The Guild of Catholic Doctors
Comments to the Chief
Expert Group on Cloning
The expert advisory group on therapeutic cloning in humans, wishes to consider whether research under UK legislation should be extended to include research to develop methods of therapy for mitochondrial diseases and therapy for diseased or damaged tissues or organs.
As Catholic laymen and women we draw inspiration from the statement: "Human life must be respected and protected absolutely from the moment of conception. From the first moment of his existence, a human being must be recognised as having the rights of a person - among which is the inviolable right of every innocent being to life." From this it follows that we are opposed in principle to destructive embryo experimentation as currently allowed by law. Despite our fundamental objection in principle, we feel that we can still offer responses to the various questions posed in the letter inviting comments.
Therapeutic cloning for mitochondrial disease - general comments
It is just over 10 years since the first mutation was identified in mitochondrial DNA. It is now being suggested that nuclear replacement may be used to avoid transmission of inherited mitochondrial diseases. From reading the many comments made about this possibility, many may not realise that the mitochondrial DNA is not an independent and separate genetic pool having complete control of mitochondrial function. The majority of mitochondrial proteins are coded by nuclear DNA and several of the mitochondrial diseases are inherited in traditional fashion by autosomal genes on nuclear chromosomes.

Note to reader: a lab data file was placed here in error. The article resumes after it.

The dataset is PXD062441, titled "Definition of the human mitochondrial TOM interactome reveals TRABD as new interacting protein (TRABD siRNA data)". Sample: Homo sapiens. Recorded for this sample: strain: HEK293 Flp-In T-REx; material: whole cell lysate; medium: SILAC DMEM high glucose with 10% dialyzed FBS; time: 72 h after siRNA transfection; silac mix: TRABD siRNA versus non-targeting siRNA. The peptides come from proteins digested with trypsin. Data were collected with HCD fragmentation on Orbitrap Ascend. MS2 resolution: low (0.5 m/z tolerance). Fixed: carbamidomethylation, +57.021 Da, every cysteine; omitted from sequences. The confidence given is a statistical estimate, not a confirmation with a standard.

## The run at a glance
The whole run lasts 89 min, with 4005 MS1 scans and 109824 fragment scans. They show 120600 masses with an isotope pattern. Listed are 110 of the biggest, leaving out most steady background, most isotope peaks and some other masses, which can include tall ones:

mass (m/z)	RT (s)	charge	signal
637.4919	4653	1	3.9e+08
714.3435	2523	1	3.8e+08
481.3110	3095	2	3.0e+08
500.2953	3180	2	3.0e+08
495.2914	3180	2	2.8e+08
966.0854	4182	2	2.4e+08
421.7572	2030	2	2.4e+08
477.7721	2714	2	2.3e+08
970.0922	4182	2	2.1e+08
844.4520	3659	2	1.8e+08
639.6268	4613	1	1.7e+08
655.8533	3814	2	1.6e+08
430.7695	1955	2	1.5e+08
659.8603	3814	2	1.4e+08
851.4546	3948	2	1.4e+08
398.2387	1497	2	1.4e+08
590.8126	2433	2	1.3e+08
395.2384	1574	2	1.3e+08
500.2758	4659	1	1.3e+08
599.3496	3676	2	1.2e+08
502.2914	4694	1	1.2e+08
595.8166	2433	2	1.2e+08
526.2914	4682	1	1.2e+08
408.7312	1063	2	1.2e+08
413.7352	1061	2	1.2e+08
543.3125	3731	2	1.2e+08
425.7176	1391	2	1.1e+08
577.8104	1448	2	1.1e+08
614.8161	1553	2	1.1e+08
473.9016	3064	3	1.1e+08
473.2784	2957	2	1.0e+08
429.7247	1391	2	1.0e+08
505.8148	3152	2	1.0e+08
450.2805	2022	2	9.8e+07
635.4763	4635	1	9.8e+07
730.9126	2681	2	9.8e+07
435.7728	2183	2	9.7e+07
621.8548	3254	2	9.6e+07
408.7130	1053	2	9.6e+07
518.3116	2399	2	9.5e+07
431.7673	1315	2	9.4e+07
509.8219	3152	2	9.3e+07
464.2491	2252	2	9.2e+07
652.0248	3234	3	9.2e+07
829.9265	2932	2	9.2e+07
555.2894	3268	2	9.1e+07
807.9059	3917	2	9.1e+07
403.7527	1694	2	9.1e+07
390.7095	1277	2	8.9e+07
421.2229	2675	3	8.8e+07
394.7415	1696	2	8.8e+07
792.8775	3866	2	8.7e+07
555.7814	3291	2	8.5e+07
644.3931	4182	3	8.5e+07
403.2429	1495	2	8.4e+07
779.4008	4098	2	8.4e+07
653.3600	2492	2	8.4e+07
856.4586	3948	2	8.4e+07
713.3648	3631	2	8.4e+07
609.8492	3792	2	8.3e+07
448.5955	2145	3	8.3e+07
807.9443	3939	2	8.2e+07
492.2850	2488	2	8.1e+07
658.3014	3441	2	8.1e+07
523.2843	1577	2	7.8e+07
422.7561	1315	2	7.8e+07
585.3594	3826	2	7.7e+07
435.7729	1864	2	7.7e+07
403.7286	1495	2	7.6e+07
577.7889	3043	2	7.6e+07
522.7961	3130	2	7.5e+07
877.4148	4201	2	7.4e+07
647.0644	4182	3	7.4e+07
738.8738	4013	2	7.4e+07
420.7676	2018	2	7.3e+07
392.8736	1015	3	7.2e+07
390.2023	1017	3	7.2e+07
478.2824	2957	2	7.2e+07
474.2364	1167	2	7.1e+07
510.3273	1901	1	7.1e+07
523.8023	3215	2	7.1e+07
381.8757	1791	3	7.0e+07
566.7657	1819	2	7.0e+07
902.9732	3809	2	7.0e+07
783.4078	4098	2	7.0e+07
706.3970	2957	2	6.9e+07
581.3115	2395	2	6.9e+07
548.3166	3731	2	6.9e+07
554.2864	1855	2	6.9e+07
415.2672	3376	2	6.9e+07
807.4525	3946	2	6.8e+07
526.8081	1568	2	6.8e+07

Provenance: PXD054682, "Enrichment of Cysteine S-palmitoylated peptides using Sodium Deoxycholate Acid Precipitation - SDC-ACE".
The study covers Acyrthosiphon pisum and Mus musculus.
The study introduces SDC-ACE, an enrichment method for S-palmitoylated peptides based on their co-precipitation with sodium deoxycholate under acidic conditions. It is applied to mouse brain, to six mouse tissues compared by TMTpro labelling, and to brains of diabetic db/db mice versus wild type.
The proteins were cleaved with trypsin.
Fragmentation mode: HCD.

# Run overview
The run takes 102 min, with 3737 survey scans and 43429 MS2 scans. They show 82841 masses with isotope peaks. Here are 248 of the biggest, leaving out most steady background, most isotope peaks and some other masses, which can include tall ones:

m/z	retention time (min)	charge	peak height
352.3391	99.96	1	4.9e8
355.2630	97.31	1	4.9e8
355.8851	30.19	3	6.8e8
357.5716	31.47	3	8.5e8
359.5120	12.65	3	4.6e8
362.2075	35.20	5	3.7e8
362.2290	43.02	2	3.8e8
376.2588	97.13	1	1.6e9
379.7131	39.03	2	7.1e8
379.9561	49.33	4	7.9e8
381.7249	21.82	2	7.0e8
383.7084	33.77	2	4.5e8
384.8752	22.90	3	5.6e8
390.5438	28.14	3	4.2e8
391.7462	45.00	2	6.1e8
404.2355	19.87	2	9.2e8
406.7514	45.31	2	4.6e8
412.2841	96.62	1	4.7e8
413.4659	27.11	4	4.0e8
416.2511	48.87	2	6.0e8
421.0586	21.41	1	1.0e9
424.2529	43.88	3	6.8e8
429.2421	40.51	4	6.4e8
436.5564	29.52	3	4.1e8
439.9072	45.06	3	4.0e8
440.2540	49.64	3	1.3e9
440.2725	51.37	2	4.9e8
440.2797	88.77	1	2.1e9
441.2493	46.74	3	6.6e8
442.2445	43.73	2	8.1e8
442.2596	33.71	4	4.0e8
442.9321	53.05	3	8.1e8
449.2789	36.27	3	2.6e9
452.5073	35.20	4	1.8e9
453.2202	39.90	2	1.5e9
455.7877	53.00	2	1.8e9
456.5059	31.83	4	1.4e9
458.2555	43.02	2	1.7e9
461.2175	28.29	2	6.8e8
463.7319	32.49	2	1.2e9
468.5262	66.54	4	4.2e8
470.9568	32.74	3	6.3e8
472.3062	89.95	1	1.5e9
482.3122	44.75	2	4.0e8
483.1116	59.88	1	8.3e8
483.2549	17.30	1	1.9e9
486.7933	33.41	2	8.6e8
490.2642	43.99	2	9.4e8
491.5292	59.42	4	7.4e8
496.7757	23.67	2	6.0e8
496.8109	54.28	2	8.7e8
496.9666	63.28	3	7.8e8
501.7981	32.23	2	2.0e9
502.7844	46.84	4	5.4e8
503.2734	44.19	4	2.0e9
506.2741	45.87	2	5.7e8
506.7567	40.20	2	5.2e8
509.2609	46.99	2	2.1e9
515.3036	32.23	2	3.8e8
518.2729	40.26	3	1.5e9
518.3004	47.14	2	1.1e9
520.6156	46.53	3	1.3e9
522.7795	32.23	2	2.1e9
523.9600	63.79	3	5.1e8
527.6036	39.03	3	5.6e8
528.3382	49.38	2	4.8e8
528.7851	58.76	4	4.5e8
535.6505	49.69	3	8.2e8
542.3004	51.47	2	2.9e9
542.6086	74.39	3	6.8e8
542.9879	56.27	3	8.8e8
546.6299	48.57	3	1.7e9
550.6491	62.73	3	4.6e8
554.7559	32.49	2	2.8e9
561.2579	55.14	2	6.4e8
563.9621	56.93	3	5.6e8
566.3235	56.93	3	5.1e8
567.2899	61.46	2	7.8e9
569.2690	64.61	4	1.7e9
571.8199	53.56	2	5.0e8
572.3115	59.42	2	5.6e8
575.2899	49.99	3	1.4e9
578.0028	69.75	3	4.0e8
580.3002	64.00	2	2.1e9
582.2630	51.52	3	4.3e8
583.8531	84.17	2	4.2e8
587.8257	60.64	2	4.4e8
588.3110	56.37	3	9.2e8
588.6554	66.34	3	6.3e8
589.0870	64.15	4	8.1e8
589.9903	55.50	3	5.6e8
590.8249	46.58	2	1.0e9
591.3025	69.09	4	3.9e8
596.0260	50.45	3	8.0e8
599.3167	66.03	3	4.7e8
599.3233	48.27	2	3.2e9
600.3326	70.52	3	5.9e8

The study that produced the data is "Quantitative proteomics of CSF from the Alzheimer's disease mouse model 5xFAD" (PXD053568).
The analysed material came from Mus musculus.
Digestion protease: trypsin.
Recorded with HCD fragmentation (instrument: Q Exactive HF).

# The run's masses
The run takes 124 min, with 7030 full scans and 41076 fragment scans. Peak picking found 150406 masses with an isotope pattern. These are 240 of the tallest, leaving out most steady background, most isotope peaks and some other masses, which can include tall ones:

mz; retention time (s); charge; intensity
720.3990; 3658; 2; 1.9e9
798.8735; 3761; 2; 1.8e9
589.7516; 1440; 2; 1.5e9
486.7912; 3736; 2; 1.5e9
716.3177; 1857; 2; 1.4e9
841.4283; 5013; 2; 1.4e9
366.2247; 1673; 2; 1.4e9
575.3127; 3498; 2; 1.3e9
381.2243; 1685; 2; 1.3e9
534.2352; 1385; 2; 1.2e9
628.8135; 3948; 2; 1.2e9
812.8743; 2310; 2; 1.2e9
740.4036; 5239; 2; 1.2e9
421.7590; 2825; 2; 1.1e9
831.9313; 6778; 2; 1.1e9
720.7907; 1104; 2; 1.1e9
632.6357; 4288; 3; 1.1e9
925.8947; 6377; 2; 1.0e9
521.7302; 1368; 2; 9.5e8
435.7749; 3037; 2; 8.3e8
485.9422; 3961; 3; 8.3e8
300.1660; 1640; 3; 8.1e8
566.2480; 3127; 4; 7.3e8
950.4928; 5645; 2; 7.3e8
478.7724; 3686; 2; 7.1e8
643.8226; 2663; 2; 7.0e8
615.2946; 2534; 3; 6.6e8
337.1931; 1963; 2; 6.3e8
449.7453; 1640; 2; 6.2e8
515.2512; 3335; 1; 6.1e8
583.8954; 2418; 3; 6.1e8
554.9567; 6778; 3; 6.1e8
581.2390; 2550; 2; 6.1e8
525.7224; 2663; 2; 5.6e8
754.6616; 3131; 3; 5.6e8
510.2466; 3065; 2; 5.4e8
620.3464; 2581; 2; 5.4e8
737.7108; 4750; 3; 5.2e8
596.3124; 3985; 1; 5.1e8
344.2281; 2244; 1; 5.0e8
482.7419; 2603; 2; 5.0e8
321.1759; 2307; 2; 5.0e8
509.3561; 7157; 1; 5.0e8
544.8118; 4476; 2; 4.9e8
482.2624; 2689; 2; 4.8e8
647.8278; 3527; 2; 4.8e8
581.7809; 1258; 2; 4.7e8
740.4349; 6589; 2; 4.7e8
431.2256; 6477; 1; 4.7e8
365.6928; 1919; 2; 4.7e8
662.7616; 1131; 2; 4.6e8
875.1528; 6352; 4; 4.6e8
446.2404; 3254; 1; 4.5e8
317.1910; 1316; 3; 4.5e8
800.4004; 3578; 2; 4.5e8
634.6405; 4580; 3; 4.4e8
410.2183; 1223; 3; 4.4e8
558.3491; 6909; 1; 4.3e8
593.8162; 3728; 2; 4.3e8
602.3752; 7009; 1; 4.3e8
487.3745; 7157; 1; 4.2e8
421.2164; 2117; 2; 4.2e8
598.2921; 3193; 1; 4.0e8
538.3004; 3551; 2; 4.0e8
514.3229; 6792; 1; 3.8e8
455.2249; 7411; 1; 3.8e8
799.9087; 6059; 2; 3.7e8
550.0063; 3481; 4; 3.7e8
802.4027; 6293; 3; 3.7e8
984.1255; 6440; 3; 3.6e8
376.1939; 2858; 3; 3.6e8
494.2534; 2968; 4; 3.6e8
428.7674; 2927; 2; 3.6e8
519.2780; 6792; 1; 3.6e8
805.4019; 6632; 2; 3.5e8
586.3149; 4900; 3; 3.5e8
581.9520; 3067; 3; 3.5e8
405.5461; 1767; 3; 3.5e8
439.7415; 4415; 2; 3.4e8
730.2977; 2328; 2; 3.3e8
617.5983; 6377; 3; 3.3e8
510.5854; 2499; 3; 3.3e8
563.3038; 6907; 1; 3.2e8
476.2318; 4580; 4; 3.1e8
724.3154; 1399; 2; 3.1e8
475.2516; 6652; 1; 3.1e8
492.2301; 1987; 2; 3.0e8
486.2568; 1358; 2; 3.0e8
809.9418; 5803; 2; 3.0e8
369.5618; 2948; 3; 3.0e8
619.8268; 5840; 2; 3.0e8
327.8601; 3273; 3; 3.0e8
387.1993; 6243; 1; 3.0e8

The scene is further complicated in that mitochondrial DNA has a high mutation rate (5-10 times that of nuclear DNA) and that the more severe mitochondrial mutations show heteroplasmy (ie. the presence of a mixture of mutant and normal mitochondrial DNA in the same cell). Furthermore it has been shown that mitochondrial diseases may be acquired in early embryonic life or induced by chemical/toxic damage; and in some cases biochemical manipulation has been shown to reverse some of the effects of mitochondrial damage. The understanding of these diseases is therefore still in its infancy. With the rate of advance in molecular medicine it is likely that effective treatment will be available within the same timescale that nuclear transfer technology might become available. It is certainly premature to suggest that the legislation should be relaxed, at the current state of knowledge, to allow nuclear replacement experimentation in humans.